Diane Dimond: Time for states to cut cord
When our Founding Fathers established the framework for this country, they were careful to limit the powers of the federal government. As James Madison wrote in The Federalist Papers, the federal government’s primary and central job is to “provide for the common defense.”
As the nation matured, the role of the federal government vastly expanded to include intrusion into almost every aspect of citizen’s lives. Call me a Libertarian for being annoyed with this.
Uncle Sam’s ubiquitous influence in our daily lives is about change. President Trump’s campaign declarations and Cabinet picks clearly indicate that the sheer number of government rules and regulations will be reduced.
This news, as you’ve likely noticed, has been met with collective howling and handwringing about “a Cabinet of billionaires” undoing decades of federal safeguards. But let’s take a minute to think about it a different way.
What if this new breed of economically savvy appointees brings fresh eyes to the bloated bureaucracy, actually finds ways to release the federal government’s stranglehold and allows states to decide what’s best for their citizens?
Take the new attorney general, Jeff Sessions, who recently commented on the Department of Justice’s past practice of monitoring police departments after citizens’ complaints and an excessive number of officer-involved shootings.
“We need, so far as we can, in my view, to help police departments get better, not diminish their effectiveness,” he said in a speech to the National Association of Attorneys General. “And I’m afraid we’ve done some of that. So we’re going to try to pull back on this, and I don’t think it’s wrong or mean or insensitive to civil rights or human rights.”
Talk to any police group that has been subjected to federal monitoring, and it will tell you that the minute the DOJ investigators arrive, the department’s morale plummets. Officers pull back on efforts to keep neighborhood peace for fear they will be become targets. They shun overtime and stay away from their usual extracurricular community activities. How does any of that help enhance public safety? Trump’s administration apparently believes there is a better way to keep rogue officers and departments in check than sending Big Brother types from Washington, D.C., to monitor their activities.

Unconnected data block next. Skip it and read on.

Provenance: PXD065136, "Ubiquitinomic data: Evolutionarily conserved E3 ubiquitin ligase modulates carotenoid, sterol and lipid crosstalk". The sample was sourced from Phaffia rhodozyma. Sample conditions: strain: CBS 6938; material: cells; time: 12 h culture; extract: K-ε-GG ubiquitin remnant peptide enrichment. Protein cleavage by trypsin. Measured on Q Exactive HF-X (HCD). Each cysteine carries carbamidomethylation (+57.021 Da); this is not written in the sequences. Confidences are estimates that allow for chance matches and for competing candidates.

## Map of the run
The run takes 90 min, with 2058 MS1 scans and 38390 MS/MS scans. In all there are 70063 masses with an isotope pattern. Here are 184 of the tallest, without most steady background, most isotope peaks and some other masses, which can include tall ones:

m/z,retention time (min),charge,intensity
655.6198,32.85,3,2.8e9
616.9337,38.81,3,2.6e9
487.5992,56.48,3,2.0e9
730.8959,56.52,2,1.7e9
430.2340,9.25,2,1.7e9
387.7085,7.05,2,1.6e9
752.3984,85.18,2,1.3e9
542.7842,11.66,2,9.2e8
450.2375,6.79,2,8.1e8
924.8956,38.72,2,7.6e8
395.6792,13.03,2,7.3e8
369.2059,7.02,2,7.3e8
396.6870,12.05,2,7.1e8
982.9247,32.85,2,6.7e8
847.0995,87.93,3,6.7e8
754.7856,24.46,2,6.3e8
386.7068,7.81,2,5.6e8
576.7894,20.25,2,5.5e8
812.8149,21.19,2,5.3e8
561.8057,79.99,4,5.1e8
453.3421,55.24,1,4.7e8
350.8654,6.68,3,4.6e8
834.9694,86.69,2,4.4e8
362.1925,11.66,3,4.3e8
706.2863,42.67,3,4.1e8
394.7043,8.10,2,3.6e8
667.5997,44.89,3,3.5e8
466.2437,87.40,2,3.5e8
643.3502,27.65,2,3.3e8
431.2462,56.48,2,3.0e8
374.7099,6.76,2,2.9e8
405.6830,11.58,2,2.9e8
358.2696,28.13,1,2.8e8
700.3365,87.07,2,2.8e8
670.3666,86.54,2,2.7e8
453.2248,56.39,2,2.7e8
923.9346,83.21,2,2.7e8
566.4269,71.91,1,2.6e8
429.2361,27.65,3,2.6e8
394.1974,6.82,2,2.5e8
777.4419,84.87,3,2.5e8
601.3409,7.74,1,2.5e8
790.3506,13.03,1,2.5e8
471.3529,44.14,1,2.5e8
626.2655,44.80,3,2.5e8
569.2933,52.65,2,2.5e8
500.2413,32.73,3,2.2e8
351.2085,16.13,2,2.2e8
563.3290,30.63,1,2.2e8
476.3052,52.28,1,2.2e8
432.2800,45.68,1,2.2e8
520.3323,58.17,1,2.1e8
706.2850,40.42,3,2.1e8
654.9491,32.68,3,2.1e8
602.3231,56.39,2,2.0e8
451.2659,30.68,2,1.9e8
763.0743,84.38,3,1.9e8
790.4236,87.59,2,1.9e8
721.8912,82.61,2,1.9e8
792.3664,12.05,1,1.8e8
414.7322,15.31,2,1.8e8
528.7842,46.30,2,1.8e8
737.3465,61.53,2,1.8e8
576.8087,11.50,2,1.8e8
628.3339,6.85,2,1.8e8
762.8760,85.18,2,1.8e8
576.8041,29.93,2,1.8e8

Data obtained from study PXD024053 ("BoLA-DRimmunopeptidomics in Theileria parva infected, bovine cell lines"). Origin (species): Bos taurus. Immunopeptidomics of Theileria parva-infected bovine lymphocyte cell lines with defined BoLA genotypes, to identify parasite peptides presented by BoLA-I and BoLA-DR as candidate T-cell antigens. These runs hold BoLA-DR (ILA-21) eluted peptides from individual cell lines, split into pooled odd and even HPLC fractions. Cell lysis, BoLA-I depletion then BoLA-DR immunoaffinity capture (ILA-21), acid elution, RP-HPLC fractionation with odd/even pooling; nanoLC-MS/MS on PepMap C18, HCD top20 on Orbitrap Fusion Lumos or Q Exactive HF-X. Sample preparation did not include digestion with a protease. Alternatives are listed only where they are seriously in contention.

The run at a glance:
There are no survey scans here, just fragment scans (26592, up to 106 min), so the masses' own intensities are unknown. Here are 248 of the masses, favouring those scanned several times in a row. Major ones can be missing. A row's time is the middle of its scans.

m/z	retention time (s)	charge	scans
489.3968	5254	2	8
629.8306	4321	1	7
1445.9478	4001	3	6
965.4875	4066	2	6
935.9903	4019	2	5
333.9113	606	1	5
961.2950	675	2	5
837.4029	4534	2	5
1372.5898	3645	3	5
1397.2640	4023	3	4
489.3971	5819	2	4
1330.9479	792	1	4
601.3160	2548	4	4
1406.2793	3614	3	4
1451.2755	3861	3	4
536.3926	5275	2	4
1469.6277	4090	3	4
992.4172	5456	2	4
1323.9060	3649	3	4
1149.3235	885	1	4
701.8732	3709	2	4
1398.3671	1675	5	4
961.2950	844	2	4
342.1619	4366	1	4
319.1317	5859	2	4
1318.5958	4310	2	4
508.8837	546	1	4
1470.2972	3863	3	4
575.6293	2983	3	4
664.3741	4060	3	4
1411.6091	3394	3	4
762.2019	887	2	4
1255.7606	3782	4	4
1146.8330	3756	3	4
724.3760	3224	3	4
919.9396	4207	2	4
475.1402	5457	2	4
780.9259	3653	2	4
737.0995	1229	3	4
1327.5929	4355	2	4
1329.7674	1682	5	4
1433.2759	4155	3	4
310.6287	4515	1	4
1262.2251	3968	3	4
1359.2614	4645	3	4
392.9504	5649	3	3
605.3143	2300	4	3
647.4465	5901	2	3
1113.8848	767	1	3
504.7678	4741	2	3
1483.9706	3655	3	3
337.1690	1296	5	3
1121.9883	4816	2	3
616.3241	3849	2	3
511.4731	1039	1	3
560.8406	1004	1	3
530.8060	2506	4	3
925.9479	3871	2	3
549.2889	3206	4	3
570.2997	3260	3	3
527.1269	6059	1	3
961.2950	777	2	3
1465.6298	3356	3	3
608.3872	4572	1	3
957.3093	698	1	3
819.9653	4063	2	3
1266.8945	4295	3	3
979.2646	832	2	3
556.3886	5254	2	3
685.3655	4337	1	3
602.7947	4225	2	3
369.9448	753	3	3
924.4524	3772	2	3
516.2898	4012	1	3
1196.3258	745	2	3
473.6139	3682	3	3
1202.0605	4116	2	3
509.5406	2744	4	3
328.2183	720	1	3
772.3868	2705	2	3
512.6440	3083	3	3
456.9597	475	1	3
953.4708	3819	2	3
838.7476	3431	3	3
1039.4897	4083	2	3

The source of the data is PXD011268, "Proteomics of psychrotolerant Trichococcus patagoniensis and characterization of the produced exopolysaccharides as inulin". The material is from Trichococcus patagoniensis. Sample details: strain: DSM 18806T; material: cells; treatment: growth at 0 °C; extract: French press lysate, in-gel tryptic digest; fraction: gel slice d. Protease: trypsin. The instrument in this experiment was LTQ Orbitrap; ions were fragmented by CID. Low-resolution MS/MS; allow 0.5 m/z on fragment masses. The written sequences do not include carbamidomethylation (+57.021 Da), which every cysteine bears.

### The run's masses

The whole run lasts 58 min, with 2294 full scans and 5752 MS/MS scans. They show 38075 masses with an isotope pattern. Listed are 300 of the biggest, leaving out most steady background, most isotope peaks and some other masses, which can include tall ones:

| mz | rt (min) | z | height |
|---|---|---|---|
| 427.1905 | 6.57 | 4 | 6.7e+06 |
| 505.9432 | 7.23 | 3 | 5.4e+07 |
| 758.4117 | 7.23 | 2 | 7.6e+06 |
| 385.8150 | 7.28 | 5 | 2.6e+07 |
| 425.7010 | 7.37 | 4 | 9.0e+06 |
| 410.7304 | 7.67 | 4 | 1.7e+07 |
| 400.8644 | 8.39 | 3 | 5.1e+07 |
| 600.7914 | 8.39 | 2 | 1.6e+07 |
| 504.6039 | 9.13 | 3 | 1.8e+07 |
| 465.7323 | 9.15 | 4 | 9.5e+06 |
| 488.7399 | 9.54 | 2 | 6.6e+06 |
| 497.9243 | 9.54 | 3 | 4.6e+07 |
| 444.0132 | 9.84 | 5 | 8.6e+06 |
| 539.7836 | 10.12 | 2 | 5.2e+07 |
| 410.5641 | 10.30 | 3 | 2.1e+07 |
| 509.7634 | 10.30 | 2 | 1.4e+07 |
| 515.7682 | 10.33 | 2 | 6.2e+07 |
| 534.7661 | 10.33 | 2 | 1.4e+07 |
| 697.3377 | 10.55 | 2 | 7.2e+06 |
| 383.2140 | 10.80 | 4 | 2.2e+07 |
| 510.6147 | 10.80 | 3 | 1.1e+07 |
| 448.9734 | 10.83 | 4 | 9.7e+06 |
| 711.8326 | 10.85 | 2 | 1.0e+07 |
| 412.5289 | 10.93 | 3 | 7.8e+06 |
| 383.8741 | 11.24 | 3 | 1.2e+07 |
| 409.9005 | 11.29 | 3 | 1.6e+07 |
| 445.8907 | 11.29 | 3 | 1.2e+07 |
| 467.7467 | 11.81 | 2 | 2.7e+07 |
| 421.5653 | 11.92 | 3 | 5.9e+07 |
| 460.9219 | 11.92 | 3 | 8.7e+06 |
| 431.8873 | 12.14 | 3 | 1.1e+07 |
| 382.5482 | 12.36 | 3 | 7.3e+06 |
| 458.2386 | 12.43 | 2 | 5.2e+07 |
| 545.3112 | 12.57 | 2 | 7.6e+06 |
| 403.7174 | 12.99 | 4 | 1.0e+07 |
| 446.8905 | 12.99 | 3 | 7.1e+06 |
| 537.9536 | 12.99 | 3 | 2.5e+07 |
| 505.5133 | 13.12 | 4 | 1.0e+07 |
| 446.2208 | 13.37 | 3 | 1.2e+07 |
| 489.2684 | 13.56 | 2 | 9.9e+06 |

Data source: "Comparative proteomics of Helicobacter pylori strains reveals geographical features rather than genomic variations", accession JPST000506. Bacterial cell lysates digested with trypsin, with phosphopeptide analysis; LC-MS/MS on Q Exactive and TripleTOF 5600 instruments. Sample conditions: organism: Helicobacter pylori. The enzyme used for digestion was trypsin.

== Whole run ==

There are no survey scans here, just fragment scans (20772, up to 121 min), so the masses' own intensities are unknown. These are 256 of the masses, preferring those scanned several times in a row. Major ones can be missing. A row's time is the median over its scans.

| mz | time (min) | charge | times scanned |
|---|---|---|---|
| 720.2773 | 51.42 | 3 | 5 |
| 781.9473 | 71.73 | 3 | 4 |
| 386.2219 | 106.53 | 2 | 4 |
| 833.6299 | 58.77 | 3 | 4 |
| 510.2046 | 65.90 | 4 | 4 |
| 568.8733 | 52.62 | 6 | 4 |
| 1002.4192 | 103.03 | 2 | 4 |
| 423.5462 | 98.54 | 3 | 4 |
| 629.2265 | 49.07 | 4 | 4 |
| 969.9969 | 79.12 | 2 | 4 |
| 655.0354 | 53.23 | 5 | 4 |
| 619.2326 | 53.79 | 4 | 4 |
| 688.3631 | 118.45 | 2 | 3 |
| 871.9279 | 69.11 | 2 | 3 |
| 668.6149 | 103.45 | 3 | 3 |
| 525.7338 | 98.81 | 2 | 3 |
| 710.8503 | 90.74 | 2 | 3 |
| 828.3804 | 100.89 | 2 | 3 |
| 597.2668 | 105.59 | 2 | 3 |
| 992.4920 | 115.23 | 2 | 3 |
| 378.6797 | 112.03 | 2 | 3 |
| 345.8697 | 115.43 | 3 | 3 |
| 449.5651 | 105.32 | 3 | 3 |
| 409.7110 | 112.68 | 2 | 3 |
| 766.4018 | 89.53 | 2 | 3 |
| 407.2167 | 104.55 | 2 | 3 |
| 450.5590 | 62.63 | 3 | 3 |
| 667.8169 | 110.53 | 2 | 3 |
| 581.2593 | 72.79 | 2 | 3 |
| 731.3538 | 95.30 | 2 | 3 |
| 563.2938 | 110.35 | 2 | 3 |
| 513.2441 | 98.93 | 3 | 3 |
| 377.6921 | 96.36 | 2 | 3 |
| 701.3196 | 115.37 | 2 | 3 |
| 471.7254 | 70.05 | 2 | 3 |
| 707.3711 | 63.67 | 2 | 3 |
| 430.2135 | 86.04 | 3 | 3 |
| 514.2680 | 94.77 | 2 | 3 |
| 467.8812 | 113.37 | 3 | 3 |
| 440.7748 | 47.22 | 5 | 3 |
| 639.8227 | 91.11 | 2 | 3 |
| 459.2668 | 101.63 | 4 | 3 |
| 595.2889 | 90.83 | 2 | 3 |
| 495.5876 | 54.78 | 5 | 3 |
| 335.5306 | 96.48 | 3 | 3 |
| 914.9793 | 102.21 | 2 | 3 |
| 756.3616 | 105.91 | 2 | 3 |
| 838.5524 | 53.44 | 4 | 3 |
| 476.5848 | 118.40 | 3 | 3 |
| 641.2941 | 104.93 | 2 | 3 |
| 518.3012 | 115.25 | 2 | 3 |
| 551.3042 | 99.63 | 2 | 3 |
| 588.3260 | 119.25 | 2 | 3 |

I can’t wait to learn, for example, what the administration’s plan is for Chicago. During the closing days of President Obama’s term, the DOJ released a massive scathing report about what it called longstanding “systemic deficiencies” and civil rights abuses at the department. There was a plan for federal monitoring to be put in place to guide the department in the way Washington saw fit.
Well, Sessions has let it be known he wasn’t impressed with the report. So what happens next in that murder-plagued city? Mayor Rahm Emanuel better get busy figuring out some creative solutions for his city.
This Department of Justice is obviously marching to a different drum than the last. I’m not convinced it is all bad.
Sessions, seemingly taking a cue from James Madison, sees his mandate as a protector of the nation as a whole. He has promised to focus on attacking the vast drug routes that crisscross the United States, helping to stop the flow of illegal immigration into the country and the rising murder rate seen in several major U.S. cities.
Obviously, Sessions and President Trump agree that the federal government should step aside and let states sort out their unique civil rights issues, such as transgender bathroom laws in Virginia or voter ID laws in Texas.
The very term “state’s rights” has the handwringers squawking about a return to the days of crippling discrimination. With no federal involvement, their thinking goes, the United States will dissolve back to an era of rampant racism, sexism and intolerance. Really? All the progress we’ve seen so far will dissolve just because the feds now plan to concentrate on the bigger picture and let states tackle their own problems? I don’t buy that. That kind of thinking overlooks society’s positive shift in racial, sexual and political attitudes, and the vast complex of laws (both civil and criminal) and other remedies we’ve put in place.
Since the inception of this nation — going way back to the Articles of Confederation — there has been language setting forth states’ “sovereignty, freedom and independence” from the federal government. Somewhere along the line, states began to turn to Washington for help in solving their problems. I’m thinking it’s time to reverse that trend and demand more of our local elected officials.
Who’s better to tackle your community’s problems? Some nameless, faceless bureaucrats from Washington, or people you can demand be removed from office if they don’t do the job?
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